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IRG-I Highlight


New photonic crystal structures "freeze" light

Supercollimation effect over a 0.3 cm sample. (a) Top view of the light guided along the photonic crystal, using an IR camera, for l = 1.5 microns. (b)  Intensity maps of scattered light obtained by NSOM at positions labeled (1)-(3) in a (corresponding to 0.02 cm, 0.10 cm and 0.30 cm along device).   Beside each image is a beam cross-section of the intensity map and a fit of this data yielding beam widths of 2.49, 2.54 and 2.71 microns for positions (1), (2) and (3) respectively.

Members of IRG-I of the MIT MRSEC have recently succeeded in the design, fabrication and characterization of a photonic crystal system that can enable the phenomenon of supercollimation to occur over macroscopic length scales (Rakich et al, Nature Materials 5, 93-96, 2006). Traditionally, light diffraction forces optical beams to broaden greatly as they propagate through space or through a bulk material system. However, new optical materials called photonic crystals can be nanoengineered to exhibit diffraction-less propagation. This surprising phenomenon, called supercollimation , effectively freezes the spatial evolution of light inside of a bulk photonic crystal even without the need of optical waveguides.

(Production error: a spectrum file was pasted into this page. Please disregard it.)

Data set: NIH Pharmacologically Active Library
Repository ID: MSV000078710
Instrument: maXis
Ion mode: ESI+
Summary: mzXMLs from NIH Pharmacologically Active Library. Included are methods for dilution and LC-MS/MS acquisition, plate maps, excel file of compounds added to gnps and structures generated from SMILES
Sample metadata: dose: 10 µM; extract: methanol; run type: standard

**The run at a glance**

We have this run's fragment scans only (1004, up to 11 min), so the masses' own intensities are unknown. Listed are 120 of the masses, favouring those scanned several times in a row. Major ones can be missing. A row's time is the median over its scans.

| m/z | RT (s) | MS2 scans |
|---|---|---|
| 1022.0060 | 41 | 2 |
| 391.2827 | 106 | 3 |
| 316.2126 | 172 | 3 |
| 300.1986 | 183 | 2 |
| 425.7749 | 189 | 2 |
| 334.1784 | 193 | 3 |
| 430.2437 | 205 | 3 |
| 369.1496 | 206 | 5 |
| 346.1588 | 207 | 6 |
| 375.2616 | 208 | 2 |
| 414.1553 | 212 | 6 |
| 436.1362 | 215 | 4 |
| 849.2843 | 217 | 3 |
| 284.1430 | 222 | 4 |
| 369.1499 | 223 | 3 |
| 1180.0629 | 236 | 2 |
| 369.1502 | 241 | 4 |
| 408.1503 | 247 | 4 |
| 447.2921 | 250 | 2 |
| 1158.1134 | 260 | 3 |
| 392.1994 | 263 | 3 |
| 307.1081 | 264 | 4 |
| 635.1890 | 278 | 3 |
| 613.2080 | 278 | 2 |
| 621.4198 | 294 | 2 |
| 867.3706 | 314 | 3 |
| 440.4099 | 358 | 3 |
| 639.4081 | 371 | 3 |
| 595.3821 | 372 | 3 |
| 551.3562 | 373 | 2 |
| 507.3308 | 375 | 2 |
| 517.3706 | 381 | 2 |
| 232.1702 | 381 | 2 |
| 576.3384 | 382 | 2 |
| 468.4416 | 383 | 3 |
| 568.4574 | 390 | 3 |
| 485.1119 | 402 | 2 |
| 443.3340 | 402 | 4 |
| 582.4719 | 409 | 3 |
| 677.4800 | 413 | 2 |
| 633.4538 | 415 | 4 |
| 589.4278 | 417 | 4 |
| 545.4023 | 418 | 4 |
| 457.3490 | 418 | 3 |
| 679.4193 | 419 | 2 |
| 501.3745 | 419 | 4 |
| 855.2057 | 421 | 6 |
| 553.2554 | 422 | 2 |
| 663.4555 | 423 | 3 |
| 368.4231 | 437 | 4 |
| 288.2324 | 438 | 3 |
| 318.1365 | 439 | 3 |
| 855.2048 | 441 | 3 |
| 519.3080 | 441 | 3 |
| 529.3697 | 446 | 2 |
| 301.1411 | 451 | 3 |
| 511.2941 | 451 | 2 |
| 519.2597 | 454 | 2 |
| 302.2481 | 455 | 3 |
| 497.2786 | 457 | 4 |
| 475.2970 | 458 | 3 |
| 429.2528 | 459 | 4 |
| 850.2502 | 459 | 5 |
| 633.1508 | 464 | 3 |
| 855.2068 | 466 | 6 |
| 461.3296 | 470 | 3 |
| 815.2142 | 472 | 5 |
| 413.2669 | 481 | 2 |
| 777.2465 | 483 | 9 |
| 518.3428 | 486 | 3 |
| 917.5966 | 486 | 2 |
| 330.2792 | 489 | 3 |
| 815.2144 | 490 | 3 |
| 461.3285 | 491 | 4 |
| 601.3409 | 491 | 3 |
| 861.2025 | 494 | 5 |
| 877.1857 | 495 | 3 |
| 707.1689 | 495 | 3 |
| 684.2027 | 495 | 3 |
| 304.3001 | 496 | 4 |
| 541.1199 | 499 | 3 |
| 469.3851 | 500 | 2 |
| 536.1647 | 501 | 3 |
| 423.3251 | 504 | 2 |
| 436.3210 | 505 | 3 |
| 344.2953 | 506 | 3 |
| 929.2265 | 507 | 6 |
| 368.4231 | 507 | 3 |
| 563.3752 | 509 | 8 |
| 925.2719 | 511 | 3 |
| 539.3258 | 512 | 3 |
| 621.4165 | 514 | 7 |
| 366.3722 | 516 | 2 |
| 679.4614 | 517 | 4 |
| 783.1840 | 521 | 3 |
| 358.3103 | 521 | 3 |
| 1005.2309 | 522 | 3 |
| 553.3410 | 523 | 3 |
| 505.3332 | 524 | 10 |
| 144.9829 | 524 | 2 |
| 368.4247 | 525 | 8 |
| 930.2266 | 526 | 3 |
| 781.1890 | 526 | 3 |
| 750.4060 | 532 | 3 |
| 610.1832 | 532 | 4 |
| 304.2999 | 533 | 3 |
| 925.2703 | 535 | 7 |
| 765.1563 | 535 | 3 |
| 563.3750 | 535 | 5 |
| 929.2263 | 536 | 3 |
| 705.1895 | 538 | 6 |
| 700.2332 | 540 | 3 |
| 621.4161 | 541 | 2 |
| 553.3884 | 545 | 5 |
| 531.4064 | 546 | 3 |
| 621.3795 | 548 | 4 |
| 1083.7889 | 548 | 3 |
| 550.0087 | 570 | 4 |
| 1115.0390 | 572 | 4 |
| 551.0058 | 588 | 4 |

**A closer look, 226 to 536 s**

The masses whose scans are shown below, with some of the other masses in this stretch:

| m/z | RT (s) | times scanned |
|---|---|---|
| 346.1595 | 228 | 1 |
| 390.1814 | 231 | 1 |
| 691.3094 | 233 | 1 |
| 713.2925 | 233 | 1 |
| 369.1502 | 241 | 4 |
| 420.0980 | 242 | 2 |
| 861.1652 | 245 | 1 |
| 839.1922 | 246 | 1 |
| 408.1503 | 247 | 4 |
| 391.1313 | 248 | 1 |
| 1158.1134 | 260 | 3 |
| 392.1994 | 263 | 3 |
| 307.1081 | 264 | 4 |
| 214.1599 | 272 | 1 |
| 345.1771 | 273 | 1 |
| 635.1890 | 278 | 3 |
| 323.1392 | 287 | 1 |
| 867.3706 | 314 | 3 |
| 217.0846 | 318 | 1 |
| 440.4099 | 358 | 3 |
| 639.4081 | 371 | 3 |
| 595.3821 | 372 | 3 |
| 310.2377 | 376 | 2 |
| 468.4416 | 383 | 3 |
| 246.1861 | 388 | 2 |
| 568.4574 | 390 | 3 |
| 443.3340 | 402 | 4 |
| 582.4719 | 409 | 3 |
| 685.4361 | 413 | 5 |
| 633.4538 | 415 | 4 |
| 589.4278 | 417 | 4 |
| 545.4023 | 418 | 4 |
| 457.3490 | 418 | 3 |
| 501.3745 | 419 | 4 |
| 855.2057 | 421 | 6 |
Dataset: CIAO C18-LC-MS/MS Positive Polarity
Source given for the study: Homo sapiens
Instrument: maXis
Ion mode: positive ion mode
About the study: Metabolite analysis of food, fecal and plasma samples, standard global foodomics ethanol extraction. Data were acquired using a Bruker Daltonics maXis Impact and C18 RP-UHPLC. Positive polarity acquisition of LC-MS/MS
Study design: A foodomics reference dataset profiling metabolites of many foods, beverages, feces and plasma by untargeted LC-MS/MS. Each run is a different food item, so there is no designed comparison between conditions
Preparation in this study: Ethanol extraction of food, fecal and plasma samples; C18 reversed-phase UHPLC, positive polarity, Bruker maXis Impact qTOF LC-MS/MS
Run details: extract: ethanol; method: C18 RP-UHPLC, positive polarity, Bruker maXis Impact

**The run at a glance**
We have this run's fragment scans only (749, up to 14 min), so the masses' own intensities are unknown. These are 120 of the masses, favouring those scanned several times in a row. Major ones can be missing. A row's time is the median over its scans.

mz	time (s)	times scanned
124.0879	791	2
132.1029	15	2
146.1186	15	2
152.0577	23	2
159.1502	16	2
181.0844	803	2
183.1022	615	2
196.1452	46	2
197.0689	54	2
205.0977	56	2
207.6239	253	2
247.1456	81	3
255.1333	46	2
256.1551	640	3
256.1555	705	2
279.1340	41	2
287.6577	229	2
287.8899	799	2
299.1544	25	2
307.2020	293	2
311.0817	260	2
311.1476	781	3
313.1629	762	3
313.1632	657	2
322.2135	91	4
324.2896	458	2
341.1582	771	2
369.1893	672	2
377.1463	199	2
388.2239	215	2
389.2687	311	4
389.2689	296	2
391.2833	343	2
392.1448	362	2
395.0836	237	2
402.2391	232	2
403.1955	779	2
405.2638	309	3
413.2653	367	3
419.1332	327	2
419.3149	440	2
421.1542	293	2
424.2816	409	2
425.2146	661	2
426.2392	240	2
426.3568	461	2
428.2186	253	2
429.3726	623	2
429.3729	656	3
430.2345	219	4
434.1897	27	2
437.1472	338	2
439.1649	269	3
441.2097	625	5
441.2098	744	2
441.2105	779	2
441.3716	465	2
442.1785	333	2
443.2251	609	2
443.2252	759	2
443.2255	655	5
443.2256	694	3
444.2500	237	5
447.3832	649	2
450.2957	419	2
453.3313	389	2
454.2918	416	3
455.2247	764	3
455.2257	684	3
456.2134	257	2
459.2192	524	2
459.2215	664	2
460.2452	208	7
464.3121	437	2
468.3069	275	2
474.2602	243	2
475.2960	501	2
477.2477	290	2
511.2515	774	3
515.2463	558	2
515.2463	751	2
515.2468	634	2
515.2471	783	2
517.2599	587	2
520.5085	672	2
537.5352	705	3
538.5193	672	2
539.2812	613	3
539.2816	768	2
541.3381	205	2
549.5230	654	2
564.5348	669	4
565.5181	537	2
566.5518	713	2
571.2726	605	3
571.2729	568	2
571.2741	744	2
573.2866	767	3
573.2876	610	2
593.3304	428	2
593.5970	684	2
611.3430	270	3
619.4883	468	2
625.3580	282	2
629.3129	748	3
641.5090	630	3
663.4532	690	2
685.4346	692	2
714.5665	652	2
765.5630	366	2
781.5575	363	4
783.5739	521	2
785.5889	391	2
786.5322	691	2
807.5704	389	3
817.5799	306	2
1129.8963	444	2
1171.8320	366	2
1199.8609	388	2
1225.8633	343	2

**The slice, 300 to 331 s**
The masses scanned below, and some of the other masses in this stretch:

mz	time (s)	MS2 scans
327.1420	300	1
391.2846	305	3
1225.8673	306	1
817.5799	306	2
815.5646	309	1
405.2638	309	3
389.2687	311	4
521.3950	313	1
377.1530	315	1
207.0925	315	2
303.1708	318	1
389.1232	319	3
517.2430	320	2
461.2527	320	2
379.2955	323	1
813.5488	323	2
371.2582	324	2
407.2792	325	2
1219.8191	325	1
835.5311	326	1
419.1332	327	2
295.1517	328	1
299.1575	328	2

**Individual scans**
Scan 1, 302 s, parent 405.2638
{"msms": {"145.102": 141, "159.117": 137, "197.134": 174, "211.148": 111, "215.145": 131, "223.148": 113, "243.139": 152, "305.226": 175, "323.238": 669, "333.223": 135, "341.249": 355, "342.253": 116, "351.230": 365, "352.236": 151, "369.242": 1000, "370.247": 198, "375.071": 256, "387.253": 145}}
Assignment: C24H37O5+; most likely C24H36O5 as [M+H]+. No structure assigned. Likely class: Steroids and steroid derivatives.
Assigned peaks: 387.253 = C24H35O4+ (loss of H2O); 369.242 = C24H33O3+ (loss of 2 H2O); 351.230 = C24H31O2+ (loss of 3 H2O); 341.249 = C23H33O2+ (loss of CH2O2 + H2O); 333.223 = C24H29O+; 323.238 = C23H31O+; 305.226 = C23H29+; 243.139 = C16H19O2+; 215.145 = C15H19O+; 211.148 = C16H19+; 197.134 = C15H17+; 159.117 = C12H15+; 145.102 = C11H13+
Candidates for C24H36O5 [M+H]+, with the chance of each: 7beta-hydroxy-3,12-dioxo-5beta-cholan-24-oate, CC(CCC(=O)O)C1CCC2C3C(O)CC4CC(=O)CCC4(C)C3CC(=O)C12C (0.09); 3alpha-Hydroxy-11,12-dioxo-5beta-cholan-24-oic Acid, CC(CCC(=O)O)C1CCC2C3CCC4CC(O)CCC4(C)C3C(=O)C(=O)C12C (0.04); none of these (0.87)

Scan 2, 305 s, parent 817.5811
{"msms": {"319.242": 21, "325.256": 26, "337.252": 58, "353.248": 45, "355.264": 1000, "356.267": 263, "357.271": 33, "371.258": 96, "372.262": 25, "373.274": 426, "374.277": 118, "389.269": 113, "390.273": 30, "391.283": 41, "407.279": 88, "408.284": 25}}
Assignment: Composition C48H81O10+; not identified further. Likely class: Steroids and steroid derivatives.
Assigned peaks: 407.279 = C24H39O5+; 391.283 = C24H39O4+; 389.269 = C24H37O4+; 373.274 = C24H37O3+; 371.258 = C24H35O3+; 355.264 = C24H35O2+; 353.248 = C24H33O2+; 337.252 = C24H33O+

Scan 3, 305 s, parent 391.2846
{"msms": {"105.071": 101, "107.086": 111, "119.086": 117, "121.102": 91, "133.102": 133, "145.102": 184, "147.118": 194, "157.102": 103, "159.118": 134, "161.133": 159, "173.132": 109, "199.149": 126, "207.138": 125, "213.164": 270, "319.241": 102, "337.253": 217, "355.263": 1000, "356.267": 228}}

Supercollimation was demonstrated and characterized as shown in the figure on the left.   This is a very important advance demonstrating that control of structure at nanoscales can be used to strongly tailor the effective optical properties of materials even over macroscopic length scales. In particular, supercollimation eliminates, for the first time, several fundamental problems associated with optical waveguides in optoelectronic devices including coupling alignment issues and cross-talk issues that arise between parallel and intersecting waveguides.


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